This enabled me to wrap it around the dragon's torso behind me, sling over my shoulder, tuck under the belt, and velcro to itself to stay in place. It almost looks like I'm wearing a seatbelt.
It was important to get the dragon as a whole to stay in place before I finished the front legs, because they are not structurally sound enough to support any weight by themselves.
The front legs followed the same process as the back legs, but were a little easier because they have one less joint and are shorter.
I started with the mouth. It seemed like the most logical feature to begin with, since it takes up the most real estate of the head. I stated with a folded cardboard shape and taped on some rolled-up foam sheet pieces.
I created the nose shape with strips of cardboard and taped them in place as well.
Then I realized the cardboard had the right idea but needed more flexibility, so I cut out most of it and replaced it with a wire outline, then taped all of it onto the foam head placeholder.
Wire wrapped in foam sheeting in similar dimensions to the top jaw, taped to the foam head.
Add tape! Red vinyl tape inside the mouth, blue outside. The teeth are doubled-over white duct tape, cut in a sawtooth pattern (measured and marked in pencil for maximum even-ness).
The brow ridge basic shape is half a foam egg and wire, wrapped in a foam sheet strip, to make a comma shape.
Two were taped to a flying-bird-shaped piece of cardboard to keep them even, then covered in more paper triangles covered in yellow tape. The wire ends reached the side of the head and were taped in place. Some strips of blue tape are keeping the middle section of the cardboard in place.
A foam egg cut in half became my eyeballs, hot glued in place under the brow ridges.
Antlers! I put sida can tabs in the loop of these lengths of wire, thinking they would act as a stabilizer for the wire, but once it was wrapped in foam sheet, I'm not sure it was necessary.
Antlers were wrapped in white tape and secured to the head with more blue vinyl tape.
I added jaw frills (paper cutout covered in tape, taped to more rolled foam so it sticks out a little, and taped in place), whiskers (pipe cleaner wrapped in strips of tape), and the rest of the neck scales. Most illustrations of Asian dragons also have a little mustache and beard, but I left those off.
This is the same basic process, with different triangle dimensions, I used for all the joints and the eyebrows.
Triangles traced on paper...
...covered in tape...
Apply to body as appropriate. A small strip of blue tape covers two of the three triangle corners; lots of little contact points makes it moderately secure.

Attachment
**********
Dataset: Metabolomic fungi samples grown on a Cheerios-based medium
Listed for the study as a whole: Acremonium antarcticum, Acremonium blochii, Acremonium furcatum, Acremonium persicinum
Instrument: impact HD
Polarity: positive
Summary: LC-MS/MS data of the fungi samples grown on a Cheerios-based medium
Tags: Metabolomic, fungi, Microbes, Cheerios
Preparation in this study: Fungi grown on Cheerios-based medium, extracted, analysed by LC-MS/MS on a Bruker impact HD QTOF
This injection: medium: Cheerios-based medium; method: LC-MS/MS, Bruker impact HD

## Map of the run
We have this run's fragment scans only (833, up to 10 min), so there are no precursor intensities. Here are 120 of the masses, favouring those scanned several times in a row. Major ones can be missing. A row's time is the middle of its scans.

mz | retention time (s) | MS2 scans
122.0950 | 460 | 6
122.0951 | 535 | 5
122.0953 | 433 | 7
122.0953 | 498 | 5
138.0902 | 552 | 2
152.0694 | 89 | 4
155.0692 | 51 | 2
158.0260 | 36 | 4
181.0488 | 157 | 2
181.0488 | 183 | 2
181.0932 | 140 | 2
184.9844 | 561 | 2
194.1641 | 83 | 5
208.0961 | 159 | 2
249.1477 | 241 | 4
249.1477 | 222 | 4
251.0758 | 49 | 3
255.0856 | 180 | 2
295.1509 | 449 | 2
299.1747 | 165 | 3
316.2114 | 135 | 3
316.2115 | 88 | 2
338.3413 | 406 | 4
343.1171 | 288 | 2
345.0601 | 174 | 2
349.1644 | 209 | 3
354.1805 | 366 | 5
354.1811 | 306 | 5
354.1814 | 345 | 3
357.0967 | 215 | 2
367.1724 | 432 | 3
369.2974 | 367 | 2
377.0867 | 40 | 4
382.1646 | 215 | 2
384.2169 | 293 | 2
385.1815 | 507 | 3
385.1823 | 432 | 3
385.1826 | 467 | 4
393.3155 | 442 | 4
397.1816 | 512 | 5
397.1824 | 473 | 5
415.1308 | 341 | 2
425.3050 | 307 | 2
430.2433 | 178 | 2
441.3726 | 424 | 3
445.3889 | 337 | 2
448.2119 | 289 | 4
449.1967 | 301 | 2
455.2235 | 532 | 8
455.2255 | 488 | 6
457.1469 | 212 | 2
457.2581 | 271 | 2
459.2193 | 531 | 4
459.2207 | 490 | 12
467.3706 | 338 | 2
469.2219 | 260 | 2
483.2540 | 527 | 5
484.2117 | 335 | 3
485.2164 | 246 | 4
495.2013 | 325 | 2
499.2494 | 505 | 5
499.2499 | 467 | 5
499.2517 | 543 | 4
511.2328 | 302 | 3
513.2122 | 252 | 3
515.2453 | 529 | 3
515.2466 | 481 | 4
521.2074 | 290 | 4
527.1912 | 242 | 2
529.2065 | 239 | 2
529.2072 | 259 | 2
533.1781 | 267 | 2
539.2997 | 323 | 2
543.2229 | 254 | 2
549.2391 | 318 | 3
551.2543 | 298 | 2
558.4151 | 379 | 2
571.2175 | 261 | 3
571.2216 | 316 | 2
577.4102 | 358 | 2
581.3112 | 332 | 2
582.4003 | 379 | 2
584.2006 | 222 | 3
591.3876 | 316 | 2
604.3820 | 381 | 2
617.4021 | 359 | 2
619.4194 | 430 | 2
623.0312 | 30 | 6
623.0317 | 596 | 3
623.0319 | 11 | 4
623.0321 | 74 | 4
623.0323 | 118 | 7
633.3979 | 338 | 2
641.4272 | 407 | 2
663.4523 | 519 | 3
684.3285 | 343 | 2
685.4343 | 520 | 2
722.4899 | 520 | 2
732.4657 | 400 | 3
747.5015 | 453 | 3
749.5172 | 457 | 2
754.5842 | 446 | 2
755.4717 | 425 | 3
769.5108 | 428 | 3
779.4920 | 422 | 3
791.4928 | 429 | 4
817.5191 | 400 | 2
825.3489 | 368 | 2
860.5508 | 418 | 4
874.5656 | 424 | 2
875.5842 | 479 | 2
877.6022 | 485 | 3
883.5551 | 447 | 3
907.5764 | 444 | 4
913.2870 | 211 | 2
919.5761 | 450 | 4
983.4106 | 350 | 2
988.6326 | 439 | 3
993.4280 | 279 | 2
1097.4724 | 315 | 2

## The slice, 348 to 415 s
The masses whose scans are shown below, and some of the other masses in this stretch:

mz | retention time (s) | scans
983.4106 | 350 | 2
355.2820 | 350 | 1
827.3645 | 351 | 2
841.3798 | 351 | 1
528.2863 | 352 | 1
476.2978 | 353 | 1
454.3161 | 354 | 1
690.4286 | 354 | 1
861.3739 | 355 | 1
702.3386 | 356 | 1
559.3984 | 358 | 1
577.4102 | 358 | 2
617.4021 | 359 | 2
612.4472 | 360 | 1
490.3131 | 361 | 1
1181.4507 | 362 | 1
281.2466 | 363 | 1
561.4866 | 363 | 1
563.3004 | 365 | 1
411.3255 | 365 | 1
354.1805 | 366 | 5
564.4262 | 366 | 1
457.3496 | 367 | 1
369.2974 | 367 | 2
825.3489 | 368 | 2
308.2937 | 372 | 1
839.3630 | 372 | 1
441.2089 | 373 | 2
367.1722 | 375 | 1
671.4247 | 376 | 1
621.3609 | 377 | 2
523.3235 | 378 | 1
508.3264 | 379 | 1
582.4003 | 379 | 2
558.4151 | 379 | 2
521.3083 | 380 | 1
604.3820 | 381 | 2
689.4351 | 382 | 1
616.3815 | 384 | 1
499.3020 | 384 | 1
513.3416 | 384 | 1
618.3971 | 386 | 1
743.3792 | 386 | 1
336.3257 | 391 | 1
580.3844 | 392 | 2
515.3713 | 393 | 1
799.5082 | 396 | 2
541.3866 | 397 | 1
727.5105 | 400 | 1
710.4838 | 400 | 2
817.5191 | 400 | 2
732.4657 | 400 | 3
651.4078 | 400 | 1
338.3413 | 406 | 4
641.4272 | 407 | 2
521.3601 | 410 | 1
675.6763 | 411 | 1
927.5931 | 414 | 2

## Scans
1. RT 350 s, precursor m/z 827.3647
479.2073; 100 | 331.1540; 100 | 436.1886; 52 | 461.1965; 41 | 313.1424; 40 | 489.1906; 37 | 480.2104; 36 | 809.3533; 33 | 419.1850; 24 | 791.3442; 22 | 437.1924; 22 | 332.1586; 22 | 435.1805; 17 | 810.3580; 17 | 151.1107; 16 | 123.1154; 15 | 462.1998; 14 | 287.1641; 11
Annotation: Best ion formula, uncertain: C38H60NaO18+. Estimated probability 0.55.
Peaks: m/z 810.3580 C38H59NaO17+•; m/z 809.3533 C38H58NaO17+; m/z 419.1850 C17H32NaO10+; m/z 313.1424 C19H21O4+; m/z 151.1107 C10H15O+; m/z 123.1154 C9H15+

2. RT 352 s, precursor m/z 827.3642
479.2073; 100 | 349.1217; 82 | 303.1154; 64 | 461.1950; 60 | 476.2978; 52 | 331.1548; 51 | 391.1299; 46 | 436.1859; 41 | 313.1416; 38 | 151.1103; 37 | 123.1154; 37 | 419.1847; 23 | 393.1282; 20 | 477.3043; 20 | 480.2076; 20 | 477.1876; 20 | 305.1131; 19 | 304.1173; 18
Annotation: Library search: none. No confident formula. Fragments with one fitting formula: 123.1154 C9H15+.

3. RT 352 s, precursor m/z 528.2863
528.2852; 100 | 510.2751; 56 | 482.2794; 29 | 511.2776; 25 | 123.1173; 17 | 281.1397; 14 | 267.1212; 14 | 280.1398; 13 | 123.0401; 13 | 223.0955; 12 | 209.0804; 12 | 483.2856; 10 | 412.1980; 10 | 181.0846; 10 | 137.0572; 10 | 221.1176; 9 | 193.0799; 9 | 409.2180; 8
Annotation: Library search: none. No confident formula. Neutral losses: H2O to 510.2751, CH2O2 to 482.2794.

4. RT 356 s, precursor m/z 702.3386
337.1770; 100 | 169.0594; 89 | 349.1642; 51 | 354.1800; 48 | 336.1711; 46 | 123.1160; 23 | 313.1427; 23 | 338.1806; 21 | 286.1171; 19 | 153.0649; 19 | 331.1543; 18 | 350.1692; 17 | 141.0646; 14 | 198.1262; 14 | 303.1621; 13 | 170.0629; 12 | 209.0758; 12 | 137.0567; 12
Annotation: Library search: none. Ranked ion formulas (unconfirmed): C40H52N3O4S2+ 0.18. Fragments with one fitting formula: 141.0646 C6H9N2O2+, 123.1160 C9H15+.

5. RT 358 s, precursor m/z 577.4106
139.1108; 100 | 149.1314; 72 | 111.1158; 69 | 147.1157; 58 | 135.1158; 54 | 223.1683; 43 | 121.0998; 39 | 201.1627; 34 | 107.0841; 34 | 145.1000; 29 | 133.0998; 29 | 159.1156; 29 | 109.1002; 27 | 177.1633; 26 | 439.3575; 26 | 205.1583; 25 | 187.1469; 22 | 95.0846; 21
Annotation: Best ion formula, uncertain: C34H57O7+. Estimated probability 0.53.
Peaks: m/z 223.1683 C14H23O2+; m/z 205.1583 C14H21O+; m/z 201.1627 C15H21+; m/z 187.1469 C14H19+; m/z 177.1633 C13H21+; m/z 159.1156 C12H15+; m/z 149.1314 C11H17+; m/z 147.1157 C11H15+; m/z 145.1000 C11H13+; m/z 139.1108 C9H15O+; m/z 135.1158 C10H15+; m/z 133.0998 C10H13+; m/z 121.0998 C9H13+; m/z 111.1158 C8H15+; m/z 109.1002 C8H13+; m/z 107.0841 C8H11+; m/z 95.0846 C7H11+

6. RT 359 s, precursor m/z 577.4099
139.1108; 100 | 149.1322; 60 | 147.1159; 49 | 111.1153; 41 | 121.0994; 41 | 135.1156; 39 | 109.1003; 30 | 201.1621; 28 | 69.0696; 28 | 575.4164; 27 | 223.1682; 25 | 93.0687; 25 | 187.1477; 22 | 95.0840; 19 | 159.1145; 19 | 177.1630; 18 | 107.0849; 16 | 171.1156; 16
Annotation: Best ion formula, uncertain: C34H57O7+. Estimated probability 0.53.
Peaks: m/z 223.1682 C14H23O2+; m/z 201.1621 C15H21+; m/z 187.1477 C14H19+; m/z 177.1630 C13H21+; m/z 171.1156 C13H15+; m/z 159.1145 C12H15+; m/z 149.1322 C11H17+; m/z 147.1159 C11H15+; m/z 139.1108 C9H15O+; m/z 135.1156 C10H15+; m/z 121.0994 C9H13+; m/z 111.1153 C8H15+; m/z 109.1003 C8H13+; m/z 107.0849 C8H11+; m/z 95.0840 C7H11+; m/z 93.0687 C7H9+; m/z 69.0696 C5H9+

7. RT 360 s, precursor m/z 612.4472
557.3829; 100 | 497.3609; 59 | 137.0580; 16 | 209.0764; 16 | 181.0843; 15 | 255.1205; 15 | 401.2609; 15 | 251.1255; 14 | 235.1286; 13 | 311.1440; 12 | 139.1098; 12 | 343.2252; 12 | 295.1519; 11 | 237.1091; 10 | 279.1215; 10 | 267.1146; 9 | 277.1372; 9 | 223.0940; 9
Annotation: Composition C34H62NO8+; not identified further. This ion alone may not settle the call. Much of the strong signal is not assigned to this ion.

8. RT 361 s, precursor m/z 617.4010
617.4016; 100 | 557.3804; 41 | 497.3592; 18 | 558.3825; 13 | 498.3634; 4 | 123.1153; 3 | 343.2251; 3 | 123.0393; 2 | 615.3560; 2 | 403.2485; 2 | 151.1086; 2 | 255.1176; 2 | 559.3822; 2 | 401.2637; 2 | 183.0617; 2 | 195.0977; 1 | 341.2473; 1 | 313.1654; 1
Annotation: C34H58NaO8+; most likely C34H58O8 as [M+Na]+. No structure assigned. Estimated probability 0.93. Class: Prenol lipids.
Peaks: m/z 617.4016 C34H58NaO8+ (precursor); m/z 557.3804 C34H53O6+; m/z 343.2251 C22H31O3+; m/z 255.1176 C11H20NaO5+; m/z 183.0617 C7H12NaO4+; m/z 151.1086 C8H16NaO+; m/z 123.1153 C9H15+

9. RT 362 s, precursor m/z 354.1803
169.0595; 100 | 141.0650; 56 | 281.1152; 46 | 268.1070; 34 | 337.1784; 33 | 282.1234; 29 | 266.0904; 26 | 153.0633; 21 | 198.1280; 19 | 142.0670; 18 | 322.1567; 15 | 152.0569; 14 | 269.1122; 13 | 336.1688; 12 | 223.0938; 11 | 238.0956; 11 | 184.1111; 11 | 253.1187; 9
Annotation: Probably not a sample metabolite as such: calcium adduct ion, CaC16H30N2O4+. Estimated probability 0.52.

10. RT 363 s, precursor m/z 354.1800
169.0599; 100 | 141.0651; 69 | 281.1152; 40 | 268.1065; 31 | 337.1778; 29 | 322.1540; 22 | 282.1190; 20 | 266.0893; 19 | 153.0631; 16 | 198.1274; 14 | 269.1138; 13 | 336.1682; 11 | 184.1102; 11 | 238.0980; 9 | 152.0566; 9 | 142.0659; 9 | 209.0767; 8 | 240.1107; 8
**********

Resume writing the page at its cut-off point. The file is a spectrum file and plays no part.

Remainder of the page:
When these are on the outside of a curve, it looks pretty awesome. Inside a curve, like in the middle of the back, is a little more challenging. I could do most in strips of 3-5 triangles, but the ones in the awkward parts had to be taped individually, points set to one side just a little.
When I put it on, I realized the head had a tendency to droop over time, so I taped a bottle cap under the chin and wrapped a drumstick in black tape. The stick isn't attached, and if I don't feel like holding it up, I tuck the stick between me and the belt under the back legs.
How long did it take?
I couldn't tell other than "a really long time," but I started in June, slacked off for a month or so, ran into some setbacks, and finished just before Halloween.
What did you use?
I'm going to estimate 12 rolls of duct and vinyl tape, two packages of foam sheets, 4 rolls of 3-5mm craft wire, 3 of large foam-covered wire, a package of styrofoam eggs, a styrofoam sphere, fake nails, a hot glue gun and glue, a belt, and a velcro strap over the shoulder.
How much did the materials cost?
I got everything but the foam eggs at the ¥100 store, and I already had the belt. I think the eggs cost something like ¥700, which is pricey, but they were left over from last year, so I'm not counting them. I'm also not counting the belt that I've had for ten years, the empty soda cans, the crumpled paper (I used a lot of junk mail) or the hot glue gun and glue. Total about ¥2600, or $33 USD.
How much does it weigh?
About 5.5 lbs, or 2.5 kg.
Does it have a name?
Tatsu, I guess (Japanese for "dragon," "tatsudoshi" is the word for Year of the Dragon).
If you had more time, what else would have you done with it?
I would have added more detail and taken more time to smooth things out. Maybe add a rim of sparkly nail polish to each of the scales.
And/or I'd have made the whole thing a puppet.
And/or added a little box for a piece of dry ice.
And/or added LED lights.
Maybe another year!
What will you do with it after Halloween?
I have no idea, but I probably won't wear it for another Halloween. What do you think I should do with it?